Start Up No.1378: Facebook the (misinforation) superspreader, Zoom coming to more screens, Instagram pushes endless scrolling, and more


If you liked this experience, a new app can recreate it with your digital music. CC-licensed photo by Steve Cadman on Flickr.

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Procedural note: The Overspill will take a week’s break next week.

A selection of 10 links for you. Freely given. I’m @charlesarthur on Twitter. Observations and links welcome.

On Facebook, health-misinformation ‘superspreaders’ rack up billions of views • Reuters

Elizabeth Culliford:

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Misleading health content has racked up an estimated 3.8 billion views on Facebook Inc (FB.O) over the past year, peaking during the COVID-19 pandemic, advocacy group Avaaz said in a new report on Wednesday.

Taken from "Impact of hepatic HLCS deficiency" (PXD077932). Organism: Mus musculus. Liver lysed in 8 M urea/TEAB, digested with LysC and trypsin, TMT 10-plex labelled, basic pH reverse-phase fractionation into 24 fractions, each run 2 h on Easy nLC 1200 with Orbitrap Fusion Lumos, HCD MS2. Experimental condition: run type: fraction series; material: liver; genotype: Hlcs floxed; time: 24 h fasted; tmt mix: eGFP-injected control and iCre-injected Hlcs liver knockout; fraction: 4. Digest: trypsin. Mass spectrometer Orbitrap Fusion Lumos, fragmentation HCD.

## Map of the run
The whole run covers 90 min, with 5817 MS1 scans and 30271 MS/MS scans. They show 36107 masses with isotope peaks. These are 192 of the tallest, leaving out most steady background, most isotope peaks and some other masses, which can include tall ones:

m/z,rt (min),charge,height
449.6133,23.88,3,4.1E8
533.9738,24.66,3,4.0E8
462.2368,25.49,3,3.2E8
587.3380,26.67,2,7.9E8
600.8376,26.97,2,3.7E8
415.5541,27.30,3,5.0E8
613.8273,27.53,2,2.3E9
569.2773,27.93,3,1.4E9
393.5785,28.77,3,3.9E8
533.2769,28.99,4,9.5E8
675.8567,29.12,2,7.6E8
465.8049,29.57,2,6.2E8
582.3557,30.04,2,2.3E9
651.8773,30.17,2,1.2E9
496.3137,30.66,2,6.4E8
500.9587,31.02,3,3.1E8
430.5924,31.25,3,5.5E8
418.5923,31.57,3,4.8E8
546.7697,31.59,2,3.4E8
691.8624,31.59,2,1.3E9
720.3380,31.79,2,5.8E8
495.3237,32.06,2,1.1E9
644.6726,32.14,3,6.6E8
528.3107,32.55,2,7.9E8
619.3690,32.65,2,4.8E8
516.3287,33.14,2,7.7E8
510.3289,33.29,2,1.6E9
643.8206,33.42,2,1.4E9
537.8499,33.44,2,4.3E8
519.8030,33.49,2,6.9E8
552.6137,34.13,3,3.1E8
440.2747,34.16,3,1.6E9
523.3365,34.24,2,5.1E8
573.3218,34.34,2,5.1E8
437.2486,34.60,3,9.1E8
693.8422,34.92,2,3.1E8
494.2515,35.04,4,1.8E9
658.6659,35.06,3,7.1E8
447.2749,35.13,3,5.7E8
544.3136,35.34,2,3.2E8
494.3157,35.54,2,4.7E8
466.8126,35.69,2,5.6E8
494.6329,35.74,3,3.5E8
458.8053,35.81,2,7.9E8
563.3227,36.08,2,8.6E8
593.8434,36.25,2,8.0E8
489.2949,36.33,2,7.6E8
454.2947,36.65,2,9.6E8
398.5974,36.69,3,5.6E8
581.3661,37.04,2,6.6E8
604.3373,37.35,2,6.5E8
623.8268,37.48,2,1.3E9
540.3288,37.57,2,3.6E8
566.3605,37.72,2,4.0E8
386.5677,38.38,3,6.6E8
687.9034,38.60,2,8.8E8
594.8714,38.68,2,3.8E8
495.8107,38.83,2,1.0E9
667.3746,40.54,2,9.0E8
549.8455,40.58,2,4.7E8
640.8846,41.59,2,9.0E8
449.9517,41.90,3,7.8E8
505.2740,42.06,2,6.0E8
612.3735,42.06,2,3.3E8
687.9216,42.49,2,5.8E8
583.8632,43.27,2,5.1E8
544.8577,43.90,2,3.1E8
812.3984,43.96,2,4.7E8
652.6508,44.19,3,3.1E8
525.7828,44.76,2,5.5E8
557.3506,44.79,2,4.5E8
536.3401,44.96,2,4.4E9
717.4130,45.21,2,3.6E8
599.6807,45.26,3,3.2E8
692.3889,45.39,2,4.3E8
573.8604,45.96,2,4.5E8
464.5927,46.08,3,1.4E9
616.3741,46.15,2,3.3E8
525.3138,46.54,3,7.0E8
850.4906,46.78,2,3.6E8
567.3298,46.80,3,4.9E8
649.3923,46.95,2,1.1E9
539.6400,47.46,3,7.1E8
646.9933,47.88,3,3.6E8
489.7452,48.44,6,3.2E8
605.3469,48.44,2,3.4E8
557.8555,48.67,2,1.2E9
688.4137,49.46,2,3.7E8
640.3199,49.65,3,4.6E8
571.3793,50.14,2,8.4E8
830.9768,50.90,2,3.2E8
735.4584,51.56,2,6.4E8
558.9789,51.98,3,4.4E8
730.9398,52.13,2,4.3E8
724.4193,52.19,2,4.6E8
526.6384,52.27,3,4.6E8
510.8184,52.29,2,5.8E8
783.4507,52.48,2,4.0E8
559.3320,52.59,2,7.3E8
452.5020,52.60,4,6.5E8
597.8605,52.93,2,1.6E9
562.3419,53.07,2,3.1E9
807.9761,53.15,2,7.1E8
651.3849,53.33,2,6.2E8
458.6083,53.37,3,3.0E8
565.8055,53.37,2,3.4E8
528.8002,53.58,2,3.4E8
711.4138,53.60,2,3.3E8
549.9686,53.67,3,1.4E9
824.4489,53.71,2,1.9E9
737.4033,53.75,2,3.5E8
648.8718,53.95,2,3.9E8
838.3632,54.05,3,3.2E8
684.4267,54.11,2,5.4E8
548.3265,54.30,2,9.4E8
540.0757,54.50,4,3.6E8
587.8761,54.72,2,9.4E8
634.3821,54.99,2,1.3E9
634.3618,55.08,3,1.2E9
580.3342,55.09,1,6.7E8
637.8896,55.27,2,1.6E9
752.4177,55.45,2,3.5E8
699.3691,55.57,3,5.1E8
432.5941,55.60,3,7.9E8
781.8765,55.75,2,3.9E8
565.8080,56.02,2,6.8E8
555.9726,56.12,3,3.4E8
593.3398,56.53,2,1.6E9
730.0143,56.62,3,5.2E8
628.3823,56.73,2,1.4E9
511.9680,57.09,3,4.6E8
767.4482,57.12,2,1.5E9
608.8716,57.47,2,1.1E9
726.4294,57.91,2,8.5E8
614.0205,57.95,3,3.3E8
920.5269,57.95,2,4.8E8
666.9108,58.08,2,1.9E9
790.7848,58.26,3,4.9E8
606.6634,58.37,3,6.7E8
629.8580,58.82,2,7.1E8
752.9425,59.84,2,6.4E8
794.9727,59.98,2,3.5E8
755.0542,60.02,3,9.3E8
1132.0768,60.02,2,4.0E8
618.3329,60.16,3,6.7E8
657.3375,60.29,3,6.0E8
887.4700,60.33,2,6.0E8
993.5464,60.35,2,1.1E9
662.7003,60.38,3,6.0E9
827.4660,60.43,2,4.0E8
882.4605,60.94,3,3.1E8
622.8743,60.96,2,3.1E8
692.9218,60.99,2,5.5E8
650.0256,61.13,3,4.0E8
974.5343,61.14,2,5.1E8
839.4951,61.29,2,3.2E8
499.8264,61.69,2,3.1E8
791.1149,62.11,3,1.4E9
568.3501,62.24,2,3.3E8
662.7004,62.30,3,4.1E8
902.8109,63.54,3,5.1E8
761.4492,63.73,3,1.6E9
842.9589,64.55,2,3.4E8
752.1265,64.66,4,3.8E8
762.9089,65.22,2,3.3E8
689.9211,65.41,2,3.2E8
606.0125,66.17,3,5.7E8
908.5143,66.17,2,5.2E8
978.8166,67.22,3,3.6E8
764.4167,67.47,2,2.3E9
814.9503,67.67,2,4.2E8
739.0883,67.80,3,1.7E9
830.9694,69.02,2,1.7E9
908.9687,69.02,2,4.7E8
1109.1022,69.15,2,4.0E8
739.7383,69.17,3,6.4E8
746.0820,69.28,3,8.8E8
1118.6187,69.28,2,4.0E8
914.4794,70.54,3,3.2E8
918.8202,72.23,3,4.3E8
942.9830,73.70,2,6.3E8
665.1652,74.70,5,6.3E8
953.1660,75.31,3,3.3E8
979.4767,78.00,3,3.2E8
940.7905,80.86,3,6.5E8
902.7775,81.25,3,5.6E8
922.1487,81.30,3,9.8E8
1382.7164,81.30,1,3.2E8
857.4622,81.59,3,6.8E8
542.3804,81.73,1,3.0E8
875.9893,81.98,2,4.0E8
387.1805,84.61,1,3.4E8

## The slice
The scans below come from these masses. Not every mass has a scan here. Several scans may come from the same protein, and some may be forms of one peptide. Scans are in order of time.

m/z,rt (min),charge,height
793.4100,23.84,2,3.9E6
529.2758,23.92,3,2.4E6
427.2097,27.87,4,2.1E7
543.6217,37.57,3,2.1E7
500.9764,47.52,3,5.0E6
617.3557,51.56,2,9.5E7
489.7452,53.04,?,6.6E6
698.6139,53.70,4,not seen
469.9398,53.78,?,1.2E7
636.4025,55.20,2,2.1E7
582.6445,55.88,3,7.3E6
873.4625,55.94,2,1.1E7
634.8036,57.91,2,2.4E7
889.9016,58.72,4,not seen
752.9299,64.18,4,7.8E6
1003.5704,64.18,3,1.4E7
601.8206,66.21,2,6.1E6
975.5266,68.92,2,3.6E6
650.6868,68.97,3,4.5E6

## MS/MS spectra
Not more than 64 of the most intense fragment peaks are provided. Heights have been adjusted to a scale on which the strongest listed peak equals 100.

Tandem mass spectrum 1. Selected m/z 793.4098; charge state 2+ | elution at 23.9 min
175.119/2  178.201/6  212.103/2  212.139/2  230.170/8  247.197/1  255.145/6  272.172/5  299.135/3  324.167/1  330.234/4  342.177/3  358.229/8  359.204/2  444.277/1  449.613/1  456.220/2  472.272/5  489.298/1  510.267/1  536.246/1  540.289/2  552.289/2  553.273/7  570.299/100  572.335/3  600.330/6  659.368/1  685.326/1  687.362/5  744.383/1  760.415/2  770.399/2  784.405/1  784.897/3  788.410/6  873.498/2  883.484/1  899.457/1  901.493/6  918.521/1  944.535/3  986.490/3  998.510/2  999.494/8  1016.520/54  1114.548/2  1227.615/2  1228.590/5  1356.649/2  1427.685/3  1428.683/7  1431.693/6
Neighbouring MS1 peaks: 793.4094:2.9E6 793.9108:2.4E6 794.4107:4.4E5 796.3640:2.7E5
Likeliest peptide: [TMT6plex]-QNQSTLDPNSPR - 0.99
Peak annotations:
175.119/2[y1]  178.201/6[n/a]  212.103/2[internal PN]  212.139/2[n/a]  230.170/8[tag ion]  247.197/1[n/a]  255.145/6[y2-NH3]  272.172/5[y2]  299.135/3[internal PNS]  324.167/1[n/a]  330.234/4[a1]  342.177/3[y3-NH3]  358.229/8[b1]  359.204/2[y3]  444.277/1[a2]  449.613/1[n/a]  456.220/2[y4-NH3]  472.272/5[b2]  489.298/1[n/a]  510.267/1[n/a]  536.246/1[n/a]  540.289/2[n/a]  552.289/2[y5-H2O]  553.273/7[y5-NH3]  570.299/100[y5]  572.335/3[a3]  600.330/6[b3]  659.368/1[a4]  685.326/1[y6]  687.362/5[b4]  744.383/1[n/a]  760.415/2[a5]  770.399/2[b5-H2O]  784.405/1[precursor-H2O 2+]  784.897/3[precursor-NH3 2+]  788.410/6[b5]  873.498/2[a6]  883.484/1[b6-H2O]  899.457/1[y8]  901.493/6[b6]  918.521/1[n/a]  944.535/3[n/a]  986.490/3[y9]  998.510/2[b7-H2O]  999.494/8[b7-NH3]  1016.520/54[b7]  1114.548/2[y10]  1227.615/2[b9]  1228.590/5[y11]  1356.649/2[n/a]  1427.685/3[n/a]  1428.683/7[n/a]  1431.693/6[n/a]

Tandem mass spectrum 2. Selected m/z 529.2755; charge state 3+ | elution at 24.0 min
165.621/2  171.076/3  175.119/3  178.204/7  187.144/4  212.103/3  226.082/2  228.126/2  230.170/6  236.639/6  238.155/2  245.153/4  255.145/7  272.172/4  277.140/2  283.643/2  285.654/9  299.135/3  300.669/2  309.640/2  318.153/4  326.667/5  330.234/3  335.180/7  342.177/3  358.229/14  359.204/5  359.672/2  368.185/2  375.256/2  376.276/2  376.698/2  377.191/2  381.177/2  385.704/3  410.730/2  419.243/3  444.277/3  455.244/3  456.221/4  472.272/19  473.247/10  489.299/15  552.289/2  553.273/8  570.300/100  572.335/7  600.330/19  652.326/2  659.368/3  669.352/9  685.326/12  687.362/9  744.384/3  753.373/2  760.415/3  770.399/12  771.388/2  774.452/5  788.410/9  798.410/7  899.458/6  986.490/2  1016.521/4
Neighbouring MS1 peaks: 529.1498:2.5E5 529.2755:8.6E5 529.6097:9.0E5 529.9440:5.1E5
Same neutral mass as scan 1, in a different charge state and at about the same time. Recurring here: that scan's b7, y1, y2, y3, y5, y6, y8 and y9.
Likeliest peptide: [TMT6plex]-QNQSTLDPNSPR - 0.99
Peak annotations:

The report found that content from 10 “superspreader” sites sharing health misinformation had almost four times as many Facebook views in April 2020 as equivalent content from the sites of 10 leading health institutions, such as the World Health Organization and the Centers for Disease Control and Prevention.

The social media giant, which has been under pressure to curb misinformation on its platform, has made amplifying credible health information a key element of its response. It also started removing misinformation about the novel coronavirus outbreak that it said could cause imminent harm.

“Facebook’s algorithm is a major threat to public health. Mark Zuckerberg promised to provide reliable information during the pandemic, but his algorithm is sabotaging those efforts by driving many of Facebook’s 2.7 billion users to health misinformation-spreading networks,” said Fadi Quran, campaign director at Avaaz.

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Yeah so tell us something we didn’t know. But: these stories are coming daily now, from outlet after outlet. If you’re paying any attention to news about Facebook, you’ll feel that it’s all bad. That’s quite a change from a few years ago. It is all rolling downhill now.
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QAnon groups removed by Facebook • The New York Times

Sheera Frankel: